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SMS subsidy for electronic prescribing extended


Matt Woodley


23/03/2021 1:32:10 PM

GPs will now be able to send electronic prescriptions free of charge until at least 30 June.

Patient showing pharmacist their ePrescription
It is expected that the move to extend the subsidy will will help support the ongoing uptake of electronic prescribing.

The subsidy was originally scheduled to end on 31 March, but the Australia Digital Health Agency (ADHA) has since confirmed that the Department of Health (DoH) will continue to cover the cost of SMSs used to send electronic prescriptions until at least the end of the financial year.
 
‘The department and agency are keen to work with the health sector to establish an ongoing model to support the provision of electronic prescriptions to consumers,’ an ADHA release stated.
 
‘To enable this consultation to occur, the extension … will allow for further consideration on future funding arrangements.
 
‘It should be noted that SMS costs are specific to the provision of electronic prescription tokens to patients on their mobile phone. Alternatives exist for prescribers and dispensers to send electronic prescriptions to patients via email or through mobile applications that do not incur these SMS costs.’
 
Dr David Adam, a representative of the RACGP Expert Committee – Practice Technology and Management (REC–PTM), told newsGP the extension will be a relief for practice owners in particular, who would otherwise have to bear the costs of electronic prescribing.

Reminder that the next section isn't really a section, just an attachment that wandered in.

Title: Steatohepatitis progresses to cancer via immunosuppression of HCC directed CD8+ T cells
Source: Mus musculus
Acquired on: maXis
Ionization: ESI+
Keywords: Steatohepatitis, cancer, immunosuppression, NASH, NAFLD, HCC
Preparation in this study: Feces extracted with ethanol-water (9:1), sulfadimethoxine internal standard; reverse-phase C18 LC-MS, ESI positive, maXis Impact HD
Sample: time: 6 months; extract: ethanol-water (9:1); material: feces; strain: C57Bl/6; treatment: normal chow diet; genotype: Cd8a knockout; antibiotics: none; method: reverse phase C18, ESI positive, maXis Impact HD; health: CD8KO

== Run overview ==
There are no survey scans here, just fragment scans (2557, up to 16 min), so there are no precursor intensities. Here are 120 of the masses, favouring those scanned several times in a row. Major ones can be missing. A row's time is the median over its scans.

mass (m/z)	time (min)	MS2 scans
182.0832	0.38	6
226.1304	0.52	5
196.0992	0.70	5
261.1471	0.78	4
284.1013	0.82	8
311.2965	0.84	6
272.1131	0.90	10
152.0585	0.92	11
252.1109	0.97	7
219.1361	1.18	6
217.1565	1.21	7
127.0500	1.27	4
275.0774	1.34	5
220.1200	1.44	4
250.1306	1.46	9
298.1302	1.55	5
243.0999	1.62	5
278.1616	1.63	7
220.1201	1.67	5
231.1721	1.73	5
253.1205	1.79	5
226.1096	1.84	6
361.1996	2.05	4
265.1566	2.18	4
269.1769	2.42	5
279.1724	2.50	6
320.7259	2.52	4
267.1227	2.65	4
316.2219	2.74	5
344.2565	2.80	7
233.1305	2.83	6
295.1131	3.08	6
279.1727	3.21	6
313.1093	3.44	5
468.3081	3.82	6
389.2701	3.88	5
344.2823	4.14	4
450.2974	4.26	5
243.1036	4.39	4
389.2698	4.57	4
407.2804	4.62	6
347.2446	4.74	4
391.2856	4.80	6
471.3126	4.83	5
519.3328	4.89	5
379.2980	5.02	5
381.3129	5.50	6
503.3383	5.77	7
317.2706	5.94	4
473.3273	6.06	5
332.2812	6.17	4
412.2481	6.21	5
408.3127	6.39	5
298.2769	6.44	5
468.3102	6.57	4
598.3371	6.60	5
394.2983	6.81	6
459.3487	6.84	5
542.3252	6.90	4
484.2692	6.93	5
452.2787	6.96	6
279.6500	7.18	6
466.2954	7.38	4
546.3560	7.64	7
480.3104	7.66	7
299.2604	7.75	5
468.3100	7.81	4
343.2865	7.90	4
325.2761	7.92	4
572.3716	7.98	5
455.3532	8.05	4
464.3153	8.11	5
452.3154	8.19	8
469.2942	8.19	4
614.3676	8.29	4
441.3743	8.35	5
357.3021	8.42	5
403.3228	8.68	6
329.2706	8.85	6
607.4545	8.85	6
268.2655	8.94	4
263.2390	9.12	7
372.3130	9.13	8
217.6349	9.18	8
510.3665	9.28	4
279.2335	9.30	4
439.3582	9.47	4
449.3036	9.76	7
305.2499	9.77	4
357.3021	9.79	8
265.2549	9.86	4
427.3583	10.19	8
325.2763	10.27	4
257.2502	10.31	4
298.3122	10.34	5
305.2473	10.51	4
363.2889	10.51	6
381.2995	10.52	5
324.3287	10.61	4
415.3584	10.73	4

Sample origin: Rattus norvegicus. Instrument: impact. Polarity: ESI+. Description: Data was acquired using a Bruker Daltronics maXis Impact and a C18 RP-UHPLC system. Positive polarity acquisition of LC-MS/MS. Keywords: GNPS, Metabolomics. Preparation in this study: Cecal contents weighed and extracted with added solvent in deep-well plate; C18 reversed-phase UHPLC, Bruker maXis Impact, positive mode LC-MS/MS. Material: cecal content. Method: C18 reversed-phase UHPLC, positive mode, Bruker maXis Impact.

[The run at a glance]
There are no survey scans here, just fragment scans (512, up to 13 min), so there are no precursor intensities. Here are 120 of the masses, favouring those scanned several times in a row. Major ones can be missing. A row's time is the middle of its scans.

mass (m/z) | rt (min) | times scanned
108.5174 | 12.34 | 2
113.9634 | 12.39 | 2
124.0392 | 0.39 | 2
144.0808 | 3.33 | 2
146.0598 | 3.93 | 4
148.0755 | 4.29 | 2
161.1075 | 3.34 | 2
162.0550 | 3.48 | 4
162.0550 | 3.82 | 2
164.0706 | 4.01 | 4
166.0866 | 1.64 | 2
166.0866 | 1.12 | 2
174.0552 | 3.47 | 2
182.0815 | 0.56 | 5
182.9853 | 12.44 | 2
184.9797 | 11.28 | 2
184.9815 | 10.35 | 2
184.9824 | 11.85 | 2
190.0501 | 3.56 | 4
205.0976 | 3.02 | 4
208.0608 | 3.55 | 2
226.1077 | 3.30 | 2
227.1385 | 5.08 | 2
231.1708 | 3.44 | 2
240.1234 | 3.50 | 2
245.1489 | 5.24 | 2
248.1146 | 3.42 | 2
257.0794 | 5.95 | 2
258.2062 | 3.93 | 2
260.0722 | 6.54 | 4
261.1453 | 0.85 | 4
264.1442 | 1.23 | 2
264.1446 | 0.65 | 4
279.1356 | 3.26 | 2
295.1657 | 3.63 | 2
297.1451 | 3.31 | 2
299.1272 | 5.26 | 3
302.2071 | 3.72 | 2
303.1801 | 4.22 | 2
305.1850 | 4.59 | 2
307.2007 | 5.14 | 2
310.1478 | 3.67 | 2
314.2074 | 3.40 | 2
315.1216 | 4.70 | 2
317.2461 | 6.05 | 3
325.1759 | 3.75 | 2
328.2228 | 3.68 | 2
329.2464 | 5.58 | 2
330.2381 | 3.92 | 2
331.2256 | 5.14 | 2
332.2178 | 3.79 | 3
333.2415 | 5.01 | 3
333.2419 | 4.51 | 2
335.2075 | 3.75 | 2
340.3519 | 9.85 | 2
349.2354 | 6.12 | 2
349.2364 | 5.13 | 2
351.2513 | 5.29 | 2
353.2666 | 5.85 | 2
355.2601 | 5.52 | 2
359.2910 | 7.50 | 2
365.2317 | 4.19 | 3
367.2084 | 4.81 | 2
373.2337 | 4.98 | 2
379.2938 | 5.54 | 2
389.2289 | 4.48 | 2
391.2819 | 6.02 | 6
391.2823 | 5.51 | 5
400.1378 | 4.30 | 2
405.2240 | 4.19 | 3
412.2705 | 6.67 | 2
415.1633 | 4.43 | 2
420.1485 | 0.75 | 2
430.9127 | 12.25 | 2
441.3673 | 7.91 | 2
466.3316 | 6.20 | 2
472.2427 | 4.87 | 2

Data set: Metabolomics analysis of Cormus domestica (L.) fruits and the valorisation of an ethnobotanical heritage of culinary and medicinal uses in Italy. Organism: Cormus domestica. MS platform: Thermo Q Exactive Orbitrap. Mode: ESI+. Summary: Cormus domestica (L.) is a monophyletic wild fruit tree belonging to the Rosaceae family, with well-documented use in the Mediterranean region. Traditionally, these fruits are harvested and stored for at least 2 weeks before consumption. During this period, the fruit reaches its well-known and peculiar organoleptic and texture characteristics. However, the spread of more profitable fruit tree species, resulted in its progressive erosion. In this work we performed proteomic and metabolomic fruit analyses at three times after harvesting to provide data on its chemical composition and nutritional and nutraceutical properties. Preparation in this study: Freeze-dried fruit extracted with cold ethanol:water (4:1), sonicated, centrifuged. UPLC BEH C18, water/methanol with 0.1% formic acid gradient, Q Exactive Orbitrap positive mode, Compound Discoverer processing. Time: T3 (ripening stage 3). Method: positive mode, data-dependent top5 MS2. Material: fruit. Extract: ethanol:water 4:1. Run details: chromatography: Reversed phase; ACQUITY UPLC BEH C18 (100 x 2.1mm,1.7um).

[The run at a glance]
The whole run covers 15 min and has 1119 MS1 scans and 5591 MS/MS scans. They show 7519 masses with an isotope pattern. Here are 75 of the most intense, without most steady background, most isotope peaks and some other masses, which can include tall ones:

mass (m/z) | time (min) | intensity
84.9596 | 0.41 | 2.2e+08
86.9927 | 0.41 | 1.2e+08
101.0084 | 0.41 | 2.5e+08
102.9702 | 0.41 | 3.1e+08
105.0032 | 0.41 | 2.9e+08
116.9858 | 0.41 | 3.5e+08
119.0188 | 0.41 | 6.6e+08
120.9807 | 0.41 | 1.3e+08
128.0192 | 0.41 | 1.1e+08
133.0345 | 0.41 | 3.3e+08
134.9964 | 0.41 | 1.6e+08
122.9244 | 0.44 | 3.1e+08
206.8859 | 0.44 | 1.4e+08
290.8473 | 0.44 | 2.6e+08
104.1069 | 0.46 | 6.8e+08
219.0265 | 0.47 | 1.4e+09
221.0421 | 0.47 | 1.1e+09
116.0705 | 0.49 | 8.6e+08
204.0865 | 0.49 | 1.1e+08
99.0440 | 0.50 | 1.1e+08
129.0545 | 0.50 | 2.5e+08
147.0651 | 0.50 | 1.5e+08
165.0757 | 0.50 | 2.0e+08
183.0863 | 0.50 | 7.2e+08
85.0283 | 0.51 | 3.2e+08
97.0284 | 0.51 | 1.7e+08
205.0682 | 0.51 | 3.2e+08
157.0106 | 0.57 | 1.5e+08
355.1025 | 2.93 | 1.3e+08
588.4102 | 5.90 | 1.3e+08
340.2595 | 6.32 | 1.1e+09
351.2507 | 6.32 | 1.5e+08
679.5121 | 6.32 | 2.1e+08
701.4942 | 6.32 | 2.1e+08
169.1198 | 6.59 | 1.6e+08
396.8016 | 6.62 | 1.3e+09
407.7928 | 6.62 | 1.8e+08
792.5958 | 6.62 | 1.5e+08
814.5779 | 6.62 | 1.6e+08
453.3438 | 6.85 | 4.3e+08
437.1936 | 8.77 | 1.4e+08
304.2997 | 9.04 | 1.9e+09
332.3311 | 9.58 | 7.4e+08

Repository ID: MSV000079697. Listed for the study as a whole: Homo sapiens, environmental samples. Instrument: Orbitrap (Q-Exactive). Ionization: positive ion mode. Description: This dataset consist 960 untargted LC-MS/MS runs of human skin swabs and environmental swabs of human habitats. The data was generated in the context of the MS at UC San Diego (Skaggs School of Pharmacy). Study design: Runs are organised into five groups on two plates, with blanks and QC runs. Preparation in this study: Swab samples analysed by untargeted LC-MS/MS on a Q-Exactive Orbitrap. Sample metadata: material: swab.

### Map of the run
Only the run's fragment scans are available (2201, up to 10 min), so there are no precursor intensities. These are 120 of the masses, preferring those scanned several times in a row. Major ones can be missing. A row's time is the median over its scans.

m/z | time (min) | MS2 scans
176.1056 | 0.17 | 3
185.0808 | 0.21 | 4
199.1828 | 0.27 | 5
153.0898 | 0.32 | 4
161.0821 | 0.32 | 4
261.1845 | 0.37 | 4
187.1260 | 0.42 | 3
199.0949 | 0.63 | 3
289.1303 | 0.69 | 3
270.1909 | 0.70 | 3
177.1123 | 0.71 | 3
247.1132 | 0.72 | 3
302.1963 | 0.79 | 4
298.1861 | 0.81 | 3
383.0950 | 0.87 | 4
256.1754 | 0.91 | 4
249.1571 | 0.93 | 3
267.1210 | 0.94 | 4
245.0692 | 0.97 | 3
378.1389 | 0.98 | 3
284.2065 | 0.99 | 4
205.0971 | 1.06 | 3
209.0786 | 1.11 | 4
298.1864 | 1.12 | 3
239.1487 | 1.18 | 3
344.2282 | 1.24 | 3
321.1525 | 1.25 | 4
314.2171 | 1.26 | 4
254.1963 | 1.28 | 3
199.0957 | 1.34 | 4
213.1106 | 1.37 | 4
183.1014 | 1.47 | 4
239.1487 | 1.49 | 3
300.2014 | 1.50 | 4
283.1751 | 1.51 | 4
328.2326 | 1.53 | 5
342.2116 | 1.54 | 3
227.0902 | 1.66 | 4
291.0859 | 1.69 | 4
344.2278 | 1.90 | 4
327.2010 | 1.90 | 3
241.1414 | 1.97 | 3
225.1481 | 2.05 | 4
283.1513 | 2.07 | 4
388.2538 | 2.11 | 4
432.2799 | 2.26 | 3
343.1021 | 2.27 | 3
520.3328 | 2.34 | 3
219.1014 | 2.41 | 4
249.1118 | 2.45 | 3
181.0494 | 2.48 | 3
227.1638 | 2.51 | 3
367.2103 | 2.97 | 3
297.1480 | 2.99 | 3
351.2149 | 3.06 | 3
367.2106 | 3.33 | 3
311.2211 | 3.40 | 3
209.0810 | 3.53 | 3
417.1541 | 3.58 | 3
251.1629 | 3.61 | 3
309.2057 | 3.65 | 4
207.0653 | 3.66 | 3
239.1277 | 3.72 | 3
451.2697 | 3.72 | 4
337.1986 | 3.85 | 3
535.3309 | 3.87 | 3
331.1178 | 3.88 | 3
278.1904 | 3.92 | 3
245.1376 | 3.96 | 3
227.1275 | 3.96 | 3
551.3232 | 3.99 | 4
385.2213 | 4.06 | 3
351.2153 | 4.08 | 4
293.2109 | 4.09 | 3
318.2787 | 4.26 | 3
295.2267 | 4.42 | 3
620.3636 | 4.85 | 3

‘This is a welcome move and will help support the ongoing uptake of electronic prescribing by doctors and pharmacists,’ he said.
 
‘But of course there is still an open question about how sustainable it will be after 30 June, or whether another extension will be made.
 
‘We should also be asking ourselves why the cost of sending an SMS [via a computer program] in Australia is roughly seven times the cost of the United States.’
 
Aside from SMSs, emails and mobile phone apps, GPs will also soon have the option of adding the prescription to the Active Script List (ASL), which will provide an option for token management that does not incur SMS charges.
 
However, Dr Adam has concerns about some ongoing privacy issues related to the ASL.
 
‘If you don’t want the prescription sent to the ASL, for whatever reason, it’s easy to make mistakes as the user interface model is pretty tricky to get right,’ he said.
 
‘The example we’ve always used is HIV medication. There’s a small number of people who get all their prescriptions from one pharmacy, aside from their HIV medication, which they get from another pharmacy.
 
‘Unless you click exactly the right button every single time, then there’s a potential for that not to happen, and instead the medication is sent to the ASL when the patient didn’t want that.
 
‘Basically there’s a very small number of people who are potentially affected, but the outcomes could be pretty significant.’
 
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